Some ringnecks go through a stage called bluffing. This simply means the parrot starts to get a bit aggressive after weaning. Usually this behavior happens suddenly and can last a few weeks or months. During this time, the owner should handle the bird with confidence and completely ignore any aggressive behavior. The ringneck owner should not place the bird on their shoulders during this time as facial bites will occur. It is important to note that the degree of bluffing depends on the birds and it is nothing but a phase. As quickly as this aggressive behavior appears, it will quickly dissipate.

The owner should not tell the bird to stop biting, yell at it or giving it eye contact. It is best to simply ignore the behavior. Should the bird go beyond the bluff and bite stage, the owner should simply move their hand back and continue working with the bird while ignoring bad behavior.

Yelling, shaking, or spraying the bird with water is not a good remedy as this only develops a mean and frightened bird. Indian Ringnecks do not understand this type of punishment. Resorting to those cruel tactics will only result in the bird becoming fearful of all humans and this could lead to excessive biting.

It important to note this bluffing stage is a trait that helps young Indian Ringnecks compete for food once they are independent juveniles. Most adult ringnecks will avoid any confrontation with a bluffing juvenile that appear hyper-aggressive and mean.



Breeding Indian Ringnecks is not difficult, but does require the birds have some privacy. Ringnecks can breed once a year and will not breed year round like some parrot species. These birds prefer to breed during the spring and molt during the hotter seasons.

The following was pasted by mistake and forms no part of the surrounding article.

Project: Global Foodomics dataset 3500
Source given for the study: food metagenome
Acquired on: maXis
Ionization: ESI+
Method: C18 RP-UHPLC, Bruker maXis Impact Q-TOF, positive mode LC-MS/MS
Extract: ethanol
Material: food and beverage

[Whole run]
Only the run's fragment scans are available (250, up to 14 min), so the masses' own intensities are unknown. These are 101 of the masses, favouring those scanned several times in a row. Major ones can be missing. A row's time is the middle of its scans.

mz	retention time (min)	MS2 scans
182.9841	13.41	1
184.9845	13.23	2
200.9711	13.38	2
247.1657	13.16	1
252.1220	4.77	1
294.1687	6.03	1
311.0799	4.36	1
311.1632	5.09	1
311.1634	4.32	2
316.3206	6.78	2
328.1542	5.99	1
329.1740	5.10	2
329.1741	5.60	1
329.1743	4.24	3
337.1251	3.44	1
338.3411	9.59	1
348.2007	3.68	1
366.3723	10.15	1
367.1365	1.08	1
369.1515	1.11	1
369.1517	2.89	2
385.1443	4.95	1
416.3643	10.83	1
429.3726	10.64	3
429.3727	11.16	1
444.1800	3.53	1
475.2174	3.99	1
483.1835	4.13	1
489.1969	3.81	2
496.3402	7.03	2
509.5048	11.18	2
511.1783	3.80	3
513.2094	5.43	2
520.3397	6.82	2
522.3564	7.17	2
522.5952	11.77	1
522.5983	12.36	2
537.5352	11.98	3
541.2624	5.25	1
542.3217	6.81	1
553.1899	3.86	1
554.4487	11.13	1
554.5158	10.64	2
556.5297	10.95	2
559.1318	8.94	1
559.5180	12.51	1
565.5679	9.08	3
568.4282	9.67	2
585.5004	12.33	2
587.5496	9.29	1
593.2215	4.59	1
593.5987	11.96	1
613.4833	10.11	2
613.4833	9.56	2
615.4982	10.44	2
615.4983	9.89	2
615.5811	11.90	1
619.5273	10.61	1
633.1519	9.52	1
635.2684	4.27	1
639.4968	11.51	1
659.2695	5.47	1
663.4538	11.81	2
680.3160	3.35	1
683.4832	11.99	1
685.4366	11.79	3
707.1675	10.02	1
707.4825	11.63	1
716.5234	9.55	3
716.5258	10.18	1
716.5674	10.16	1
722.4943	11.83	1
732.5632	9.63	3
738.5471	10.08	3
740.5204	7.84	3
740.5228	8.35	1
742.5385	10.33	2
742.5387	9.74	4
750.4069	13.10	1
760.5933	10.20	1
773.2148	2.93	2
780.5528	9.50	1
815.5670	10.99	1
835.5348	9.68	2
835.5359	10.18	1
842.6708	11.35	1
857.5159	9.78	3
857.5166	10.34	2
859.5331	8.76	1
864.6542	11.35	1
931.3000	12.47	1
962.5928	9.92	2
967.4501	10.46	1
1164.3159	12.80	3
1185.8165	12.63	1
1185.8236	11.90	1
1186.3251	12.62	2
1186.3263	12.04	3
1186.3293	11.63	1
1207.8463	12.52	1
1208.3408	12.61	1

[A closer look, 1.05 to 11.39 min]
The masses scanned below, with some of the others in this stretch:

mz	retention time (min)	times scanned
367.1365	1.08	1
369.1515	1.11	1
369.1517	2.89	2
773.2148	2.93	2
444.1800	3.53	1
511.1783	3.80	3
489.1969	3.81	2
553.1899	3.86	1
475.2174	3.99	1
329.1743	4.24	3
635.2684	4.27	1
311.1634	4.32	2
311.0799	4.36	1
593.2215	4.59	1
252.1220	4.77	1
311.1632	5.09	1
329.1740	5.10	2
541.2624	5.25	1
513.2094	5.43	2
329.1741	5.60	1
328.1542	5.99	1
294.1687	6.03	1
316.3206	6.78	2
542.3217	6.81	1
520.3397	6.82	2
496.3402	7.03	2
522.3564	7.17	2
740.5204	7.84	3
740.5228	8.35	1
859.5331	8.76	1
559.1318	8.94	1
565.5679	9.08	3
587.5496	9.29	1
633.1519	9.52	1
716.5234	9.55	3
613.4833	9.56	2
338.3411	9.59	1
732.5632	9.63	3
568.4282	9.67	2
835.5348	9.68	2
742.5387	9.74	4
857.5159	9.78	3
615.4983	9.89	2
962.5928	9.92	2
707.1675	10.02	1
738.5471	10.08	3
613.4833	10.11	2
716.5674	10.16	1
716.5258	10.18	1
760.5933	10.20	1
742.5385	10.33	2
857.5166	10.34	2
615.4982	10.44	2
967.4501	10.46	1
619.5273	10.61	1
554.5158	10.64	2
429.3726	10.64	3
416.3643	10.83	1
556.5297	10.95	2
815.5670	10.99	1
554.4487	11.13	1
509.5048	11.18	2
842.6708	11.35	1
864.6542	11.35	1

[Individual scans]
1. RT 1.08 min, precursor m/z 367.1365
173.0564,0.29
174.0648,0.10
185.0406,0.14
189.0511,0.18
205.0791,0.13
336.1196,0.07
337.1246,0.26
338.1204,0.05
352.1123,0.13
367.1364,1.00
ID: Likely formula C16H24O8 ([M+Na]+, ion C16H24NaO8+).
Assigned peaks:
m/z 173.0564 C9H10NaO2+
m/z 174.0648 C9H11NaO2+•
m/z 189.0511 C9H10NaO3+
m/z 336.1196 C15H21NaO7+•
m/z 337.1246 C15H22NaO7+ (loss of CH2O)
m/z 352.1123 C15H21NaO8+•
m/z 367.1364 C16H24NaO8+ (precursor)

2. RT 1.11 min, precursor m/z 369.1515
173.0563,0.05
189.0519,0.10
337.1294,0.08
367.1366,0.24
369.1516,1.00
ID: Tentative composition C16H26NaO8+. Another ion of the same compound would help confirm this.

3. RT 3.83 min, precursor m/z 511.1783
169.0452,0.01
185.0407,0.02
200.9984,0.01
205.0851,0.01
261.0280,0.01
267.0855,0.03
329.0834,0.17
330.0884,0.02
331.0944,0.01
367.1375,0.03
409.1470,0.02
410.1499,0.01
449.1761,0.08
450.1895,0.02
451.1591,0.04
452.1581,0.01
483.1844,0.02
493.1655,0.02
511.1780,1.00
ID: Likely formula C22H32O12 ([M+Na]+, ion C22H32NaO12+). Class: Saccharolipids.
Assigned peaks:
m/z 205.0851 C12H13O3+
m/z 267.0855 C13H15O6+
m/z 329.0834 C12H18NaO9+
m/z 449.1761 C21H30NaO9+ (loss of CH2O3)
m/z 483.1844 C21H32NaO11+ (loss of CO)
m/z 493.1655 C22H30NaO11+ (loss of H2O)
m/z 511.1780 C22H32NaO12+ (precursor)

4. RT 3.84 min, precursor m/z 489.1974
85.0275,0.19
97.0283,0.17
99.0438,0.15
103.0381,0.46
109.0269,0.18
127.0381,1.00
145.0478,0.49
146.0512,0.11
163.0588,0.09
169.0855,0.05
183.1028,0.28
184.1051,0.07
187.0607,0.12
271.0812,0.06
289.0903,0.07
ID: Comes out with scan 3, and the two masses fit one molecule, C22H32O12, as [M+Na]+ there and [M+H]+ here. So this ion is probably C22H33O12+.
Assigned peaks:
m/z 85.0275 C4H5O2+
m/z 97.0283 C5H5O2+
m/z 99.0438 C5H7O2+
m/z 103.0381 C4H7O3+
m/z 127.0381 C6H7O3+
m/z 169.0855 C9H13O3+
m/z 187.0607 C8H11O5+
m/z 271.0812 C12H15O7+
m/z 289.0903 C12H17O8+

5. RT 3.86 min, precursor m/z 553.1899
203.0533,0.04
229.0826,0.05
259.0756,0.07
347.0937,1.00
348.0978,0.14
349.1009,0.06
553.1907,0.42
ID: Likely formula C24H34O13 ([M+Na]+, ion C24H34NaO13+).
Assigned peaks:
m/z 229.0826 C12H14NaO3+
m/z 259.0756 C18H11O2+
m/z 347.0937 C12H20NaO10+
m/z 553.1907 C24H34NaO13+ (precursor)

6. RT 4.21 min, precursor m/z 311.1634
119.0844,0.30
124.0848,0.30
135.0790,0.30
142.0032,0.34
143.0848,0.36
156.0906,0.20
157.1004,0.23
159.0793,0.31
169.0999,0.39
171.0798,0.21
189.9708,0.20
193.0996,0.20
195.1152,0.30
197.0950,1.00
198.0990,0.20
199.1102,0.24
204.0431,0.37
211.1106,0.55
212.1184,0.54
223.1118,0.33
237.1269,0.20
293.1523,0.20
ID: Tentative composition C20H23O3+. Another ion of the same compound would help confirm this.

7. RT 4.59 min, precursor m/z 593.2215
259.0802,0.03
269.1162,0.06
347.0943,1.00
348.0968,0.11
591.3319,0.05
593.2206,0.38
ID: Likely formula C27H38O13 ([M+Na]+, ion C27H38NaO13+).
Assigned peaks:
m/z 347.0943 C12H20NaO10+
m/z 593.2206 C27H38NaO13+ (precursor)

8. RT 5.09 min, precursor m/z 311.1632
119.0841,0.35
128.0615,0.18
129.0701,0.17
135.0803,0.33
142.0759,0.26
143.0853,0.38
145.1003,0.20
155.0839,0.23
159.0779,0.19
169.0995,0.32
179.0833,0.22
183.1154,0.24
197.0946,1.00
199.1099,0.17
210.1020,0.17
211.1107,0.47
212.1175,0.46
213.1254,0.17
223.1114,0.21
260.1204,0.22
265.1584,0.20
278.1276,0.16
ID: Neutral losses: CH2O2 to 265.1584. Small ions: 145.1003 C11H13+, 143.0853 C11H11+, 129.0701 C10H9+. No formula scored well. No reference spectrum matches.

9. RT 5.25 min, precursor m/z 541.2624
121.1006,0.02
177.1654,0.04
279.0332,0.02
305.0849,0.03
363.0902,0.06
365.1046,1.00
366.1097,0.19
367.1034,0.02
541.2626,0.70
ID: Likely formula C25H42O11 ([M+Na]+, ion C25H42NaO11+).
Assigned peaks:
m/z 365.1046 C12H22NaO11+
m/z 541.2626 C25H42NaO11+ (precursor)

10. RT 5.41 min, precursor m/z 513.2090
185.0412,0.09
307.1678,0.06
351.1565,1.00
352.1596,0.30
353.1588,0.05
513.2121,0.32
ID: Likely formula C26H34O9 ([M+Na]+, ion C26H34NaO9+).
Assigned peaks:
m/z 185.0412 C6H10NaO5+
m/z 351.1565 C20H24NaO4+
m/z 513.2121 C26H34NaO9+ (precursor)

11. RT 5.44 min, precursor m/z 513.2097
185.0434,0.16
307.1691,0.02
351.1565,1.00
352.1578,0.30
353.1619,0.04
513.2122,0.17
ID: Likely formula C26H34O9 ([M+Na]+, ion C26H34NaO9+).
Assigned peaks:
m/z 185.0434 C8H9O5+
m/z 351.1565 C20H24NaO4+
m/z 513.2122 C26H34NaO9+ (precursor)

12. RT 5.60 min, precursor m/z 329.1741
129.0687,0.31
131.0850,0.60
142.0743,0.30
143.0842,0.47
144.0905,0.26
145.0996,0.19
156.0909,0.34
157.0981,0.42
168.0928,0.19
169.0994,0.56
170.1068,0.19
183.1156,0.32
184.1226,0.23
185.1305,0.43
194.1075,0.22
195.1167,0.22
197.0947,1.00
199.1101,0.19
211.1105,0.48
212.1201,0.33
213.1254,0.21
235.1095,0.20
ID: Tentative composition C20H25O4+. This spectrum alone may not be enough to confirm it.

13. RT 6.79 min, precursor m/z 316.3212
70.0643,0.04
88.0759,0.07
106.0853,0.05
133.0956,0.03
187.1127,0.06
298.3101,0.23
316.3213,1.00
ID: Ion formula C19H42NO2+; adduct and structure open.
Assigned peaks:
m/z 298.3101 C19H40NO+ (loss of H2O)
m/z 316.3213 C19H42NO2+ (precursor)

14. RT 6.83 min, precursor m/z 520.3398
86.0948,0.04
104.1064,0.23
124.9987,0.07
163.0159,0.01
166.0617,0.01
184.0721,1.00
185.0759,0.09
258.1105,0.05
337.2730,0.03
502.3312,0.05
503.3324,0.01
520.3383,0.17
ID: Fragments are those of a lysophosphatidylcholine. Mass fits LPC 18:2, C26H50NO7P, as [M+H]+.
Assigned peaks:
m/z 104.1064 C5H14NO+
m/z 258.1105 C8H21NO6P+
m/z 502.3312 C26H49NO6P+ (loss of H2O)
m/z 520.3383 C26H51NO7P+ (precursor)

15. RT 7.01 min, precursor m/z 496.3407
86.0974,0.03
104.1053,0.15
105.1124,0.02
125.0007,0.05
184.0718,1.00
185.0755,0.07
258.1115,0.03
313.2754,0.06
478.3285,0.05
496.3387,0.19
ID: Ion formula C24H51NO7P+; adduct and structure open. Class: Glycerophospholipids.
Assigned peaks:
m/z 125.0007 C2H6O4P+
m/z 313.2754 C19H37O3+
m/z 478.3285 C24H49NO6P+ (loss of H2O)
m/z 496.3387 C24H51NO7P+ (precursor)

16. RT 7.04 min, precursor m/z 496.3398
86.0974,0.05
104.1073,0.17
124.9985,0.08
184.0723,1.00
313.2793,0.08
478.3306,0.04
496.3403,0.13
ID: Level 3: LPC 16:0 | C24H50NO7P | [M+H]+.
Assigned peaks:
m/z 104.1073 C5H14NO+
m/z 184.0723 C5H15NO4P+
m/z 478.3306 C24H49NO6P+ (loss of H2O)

These birds are often housed in large aviaries and separated in pairs during the breeding season. These birds cannot be housed together as the female is very aggressive and will kill any intruders that enter her territory.

When breeding season approaches, place a deep nesting box inside the aviary. Once the female is ready to start breeding, she will spend countless hours inside her box scratching around for materials to build their nest. Most breeders place wood shavings in the bottom of the nesting box before the breeding season begins. Many females will remove this layer of shaving, but if this should happen, the breeder should simply refill the nesting box.

Ringnecks become very affectionate when in breeding mode. Usually, most Indian Ringnecks avoid affectionate behavior when placed with other birds, but when breeding, they start to preen and feed each other. When this behavior is observed, eggs can be expected about two weeks later.

Female ringnecks lay between three and six white eggs; one egg every other day. The female will start incubating the eggs as soon as the second or third egg is laid. The incubation period lasts 23 days, and the chicks will make a small hole from inside the eggs before they hatching. Once hatched, the babies will stay with the mother until they are at least 10 weeks old or weaned.

If the owner wishes to hand feed the babies, they should be pulled when the oldest chick is about 15 days old.